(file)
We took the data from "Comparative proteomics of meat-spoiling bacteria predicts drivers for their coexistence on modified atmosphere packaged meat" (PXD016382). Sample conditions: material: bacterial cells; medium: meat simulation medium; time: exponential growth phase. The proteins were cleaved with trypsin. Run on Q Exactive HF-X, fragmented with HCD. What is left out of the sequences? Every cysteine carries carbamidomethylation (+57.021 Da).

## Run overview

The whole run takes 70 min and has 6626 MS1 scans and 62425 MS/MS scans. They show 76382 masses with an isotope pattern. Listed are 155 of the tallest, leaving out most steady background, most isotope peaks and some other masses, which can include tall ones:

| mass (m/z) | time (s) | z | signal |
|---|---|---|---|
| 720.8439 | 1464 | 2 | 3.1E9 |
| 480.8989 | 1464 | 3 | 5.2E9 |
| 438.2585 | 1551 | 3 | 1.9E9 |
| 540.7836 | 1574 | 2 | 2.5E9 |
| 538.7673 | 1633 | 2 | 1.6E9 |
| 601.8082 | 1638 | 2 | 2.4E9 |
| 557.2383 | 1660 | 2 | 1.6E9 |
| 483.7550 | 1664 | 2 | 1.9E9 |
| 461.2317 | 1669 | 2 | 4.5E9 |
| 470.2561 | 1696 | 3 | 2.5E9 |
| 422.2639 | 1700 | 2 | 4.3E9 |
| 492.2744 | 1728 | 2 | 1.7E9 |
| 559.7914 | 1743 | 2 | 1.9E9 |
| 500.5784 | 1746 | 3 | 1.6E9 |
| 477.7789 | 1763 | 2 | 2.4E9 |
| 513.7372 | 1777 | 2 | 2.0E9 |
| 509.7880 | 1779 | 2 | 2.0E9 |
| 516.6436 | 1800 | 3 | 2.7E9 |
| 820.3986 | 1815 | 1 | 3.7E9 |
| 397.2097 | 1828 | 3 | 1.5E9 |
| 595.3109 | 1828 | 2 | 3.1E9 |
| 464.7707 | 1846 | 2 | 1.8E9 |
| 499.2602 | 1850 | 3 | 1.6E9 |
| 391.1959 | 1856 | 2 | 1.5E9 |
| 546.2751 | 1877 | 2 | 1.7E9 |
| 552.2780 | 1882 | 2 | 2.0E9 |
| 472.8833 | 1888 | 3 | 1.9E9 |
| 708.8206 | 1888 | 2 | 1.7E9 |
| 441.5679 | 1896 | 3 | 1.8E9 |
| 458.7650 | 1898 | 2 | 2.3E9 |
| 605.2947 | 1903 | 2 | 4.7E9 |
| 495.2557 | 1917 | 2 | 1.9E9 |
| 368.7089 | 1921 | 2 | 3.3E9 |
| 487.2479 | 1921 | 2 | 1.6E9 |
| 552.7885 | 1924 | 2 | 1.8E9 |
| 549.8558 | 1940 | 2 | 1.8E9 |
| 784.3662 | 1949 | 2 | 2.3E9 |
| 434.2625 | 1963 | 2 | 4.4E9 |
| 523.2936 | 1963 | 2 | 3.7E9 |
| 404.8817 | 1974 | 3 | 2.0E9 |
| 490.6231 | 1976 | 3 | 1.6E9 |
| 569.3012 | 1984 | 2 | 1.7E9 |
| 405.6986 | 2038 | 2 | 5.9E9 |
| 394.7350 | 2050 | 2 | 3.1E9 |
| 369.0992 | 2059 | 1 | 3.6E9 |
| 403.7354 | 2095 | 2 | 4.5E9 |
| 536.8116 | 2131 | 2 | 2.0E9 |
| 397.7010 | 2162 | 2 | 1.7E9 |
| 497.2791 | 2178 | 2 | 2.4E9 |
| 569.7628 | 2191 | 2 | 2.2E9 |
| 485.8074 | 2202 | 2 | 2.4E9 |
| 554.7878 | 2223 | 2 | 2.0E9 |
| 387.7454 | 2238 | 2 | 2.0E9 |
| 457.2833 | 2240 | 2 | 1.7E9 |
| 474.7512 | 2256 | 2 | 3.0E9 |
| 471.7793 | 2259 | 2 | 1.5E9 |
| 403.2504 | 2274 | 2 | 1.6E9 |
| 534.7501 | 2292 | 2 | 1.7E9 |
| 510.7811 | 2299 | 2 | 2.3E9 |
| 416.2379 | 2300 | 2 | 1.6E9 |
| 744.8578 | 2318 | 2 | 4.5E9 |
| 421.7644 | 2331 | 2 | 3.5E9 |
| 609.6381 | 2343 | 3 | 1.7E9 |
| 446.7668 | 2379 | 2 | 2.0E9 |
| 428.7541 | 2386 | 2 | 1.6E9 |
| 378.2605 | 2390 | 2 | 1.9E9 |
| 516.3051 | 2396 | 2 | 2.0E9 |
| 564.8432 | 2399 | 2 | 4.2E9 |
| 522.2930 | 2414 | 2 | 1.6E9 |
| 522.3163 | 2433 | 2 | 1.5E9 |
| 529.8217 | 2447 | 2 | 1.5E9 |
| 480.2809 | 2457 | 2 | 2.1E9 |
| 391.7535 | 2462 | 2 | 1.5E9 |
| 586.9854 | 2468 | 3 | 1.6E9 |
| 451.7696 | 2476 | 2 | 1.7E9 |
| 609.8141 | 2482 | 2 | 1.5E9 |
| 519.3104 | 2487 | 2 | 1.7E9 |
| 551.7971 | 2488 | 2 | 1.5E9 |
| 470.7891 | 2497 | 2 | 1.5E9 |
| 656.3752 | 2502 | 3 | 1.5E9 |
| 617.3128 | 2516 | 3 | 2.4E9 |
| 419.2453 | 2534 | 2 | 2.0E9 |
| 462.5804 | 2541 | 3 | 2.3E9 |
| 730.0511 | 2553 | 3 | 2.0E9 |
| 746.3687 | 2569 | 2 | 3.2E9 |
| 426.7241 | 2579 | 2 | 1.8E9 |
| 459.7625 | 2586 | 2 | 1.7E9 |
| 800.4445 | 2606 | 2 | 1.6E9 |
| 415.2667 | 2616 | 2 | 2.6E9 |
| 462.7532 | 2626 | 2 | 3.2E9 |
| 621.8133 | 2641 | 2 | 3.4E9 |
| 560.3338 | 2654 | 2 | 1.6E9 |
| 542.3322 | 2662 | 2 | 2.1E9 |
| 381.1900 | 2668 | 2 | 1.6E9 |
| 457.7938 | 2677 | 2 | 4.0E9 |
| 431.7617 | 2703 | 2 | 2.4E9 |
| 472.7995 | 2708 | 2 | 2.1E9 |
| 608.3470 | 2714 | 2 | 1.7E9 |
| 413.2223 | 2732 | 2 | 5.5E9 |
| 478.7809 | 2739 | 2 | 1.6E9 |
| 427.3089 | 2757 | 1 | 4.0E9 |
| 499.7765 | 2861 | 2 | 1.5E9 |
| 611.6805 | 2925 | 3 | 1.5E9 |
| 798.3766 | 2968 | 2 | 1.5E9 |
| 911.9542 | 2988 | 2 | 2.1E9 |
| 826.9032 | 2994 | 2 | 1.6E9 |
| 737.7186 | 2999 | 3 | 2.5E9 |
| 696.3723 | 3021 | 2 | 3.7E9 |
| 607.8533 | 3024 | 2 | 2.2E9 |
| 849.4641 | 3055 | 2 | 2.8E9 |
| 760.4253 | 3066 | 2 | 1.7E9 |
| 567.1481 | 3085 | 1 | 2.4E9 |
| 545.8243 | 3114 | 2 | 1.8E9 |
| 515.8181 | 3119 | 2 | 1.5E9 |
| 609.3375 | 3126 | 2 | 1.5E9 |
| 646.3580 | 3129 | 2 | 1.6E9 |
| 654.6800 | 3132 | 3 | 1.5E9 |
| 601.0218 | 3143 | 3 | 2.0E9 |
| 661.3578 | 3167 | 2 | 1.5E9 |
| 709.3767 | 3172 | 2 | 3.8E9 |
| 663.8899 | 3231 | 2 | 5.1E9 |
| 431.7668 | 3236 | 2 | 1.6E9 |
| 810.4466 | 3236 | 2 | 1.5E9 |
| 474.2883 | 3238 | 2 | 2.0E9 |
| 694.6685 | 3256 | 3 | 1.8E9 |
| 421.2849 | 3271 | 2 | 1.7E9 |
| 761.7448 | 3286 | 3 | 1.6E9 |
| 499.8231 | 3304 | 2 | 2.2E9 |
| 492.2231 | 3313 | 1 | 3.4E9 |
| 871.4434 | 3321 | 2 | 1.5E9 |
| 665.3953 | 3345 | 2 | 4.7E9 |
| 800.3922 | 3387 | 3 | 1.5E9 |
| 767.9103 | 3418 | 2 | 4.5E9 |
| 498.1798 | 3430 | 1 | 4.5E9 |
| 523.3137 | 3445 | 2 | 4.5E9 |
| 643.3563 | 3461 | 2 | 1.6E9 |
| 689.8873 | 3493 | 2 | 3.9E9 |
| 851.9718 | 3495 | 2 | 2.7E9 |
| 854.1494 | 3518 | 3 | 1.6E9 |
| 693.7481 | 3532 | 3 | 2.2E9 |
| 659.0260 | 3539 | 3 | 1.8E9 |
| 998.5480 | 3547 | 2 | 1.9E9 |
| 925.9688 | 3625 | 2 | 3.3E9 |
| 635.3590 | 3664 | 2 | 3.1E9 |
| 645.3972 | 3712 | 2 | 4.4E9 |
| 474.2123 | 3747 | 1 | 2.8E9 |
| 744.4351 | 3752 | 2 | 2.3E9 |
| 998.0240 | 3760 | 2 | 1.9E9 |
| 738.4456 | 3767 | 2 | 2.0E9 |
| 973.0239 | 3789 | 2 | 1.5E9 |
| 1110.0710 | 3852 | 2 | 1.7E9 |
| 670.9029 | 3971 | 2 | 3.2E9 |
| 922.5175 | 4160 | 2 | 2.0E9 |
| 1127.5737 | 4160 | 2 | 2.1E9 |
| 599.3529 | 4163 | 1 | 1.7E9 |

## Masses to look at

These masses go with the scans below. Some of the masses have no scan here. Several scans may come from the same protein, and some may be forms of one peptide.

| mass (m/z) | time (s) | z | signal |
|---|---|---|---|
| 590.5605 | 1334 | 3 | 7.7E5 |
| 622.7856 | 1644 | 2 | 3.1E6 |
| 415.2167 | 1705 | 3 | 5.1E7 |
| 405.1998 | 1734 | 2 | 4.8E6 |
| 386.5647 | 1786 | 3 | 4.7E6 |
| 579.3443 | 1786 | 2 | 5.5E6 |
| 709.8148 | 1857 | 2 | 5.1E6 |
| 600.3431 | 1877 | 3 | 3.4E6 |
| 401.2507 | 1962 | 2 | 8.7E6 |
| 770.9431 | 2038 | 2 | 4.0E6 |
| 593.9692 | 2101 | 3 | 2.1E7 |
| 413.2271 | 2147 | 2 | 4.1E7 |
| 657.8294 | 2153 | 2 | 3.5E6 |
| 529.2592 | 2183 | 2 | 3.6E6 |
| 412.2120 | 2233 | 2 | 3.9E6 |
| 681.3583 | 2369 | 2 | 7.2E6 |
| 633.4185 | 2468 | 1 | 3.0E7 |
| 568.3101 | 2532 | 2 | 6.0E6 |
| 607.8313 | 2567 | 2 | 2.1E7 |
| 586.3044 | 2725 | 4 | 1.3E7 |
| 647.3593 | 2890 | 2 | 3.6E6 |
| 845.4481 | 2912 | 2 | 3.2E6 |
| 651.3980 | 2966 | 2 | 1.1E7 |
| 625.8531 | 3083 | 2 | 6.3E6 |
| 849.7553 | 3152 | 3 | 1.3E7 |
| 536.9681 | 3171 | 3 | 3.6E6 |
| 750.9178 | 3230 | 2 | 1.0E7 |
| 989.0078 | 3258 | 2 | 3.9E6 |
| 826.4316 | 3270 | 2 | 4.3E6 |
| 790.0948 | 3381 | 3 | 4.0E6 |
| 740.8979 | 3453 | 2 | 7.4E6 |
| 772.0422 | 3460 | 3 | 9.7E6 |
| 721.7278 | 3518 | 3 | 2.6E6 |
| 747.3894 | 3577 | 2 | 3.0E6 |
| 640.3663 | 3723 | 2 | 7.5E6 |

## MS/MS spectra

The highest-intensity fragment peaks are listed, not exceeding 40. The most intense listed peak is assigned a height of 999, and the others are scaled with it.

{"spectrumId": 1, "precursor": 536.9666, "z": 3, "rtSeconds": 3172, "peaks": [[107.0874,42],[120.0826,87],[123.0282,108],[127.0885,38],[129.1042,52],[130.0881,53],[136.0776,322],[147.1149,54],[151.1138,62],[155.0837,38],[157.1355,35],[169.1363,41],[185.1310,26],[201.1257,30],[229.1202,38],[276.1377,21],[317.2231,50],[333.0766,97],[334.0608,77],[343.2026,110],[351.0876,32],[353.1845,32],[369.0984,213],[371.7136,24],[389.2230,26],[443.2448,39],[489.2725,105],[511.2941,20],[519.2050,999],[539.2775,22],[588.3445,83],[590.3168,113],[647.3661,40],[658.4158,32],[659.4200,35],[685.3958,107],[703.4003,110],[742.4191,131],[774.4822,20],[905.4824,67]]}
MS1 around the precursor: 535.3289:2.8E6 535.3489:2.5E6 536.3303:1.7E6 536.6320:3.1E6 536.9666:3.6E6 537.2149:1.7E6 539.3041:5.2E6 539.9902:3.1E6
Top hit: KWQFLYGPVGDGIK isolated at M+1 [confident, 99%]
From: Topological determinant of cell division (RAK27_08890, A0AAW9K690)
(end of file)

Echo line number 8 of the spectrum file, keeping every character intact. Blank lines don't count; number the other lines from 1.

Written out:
| 438.2585 | 1551 | 3 | 1.9E9 |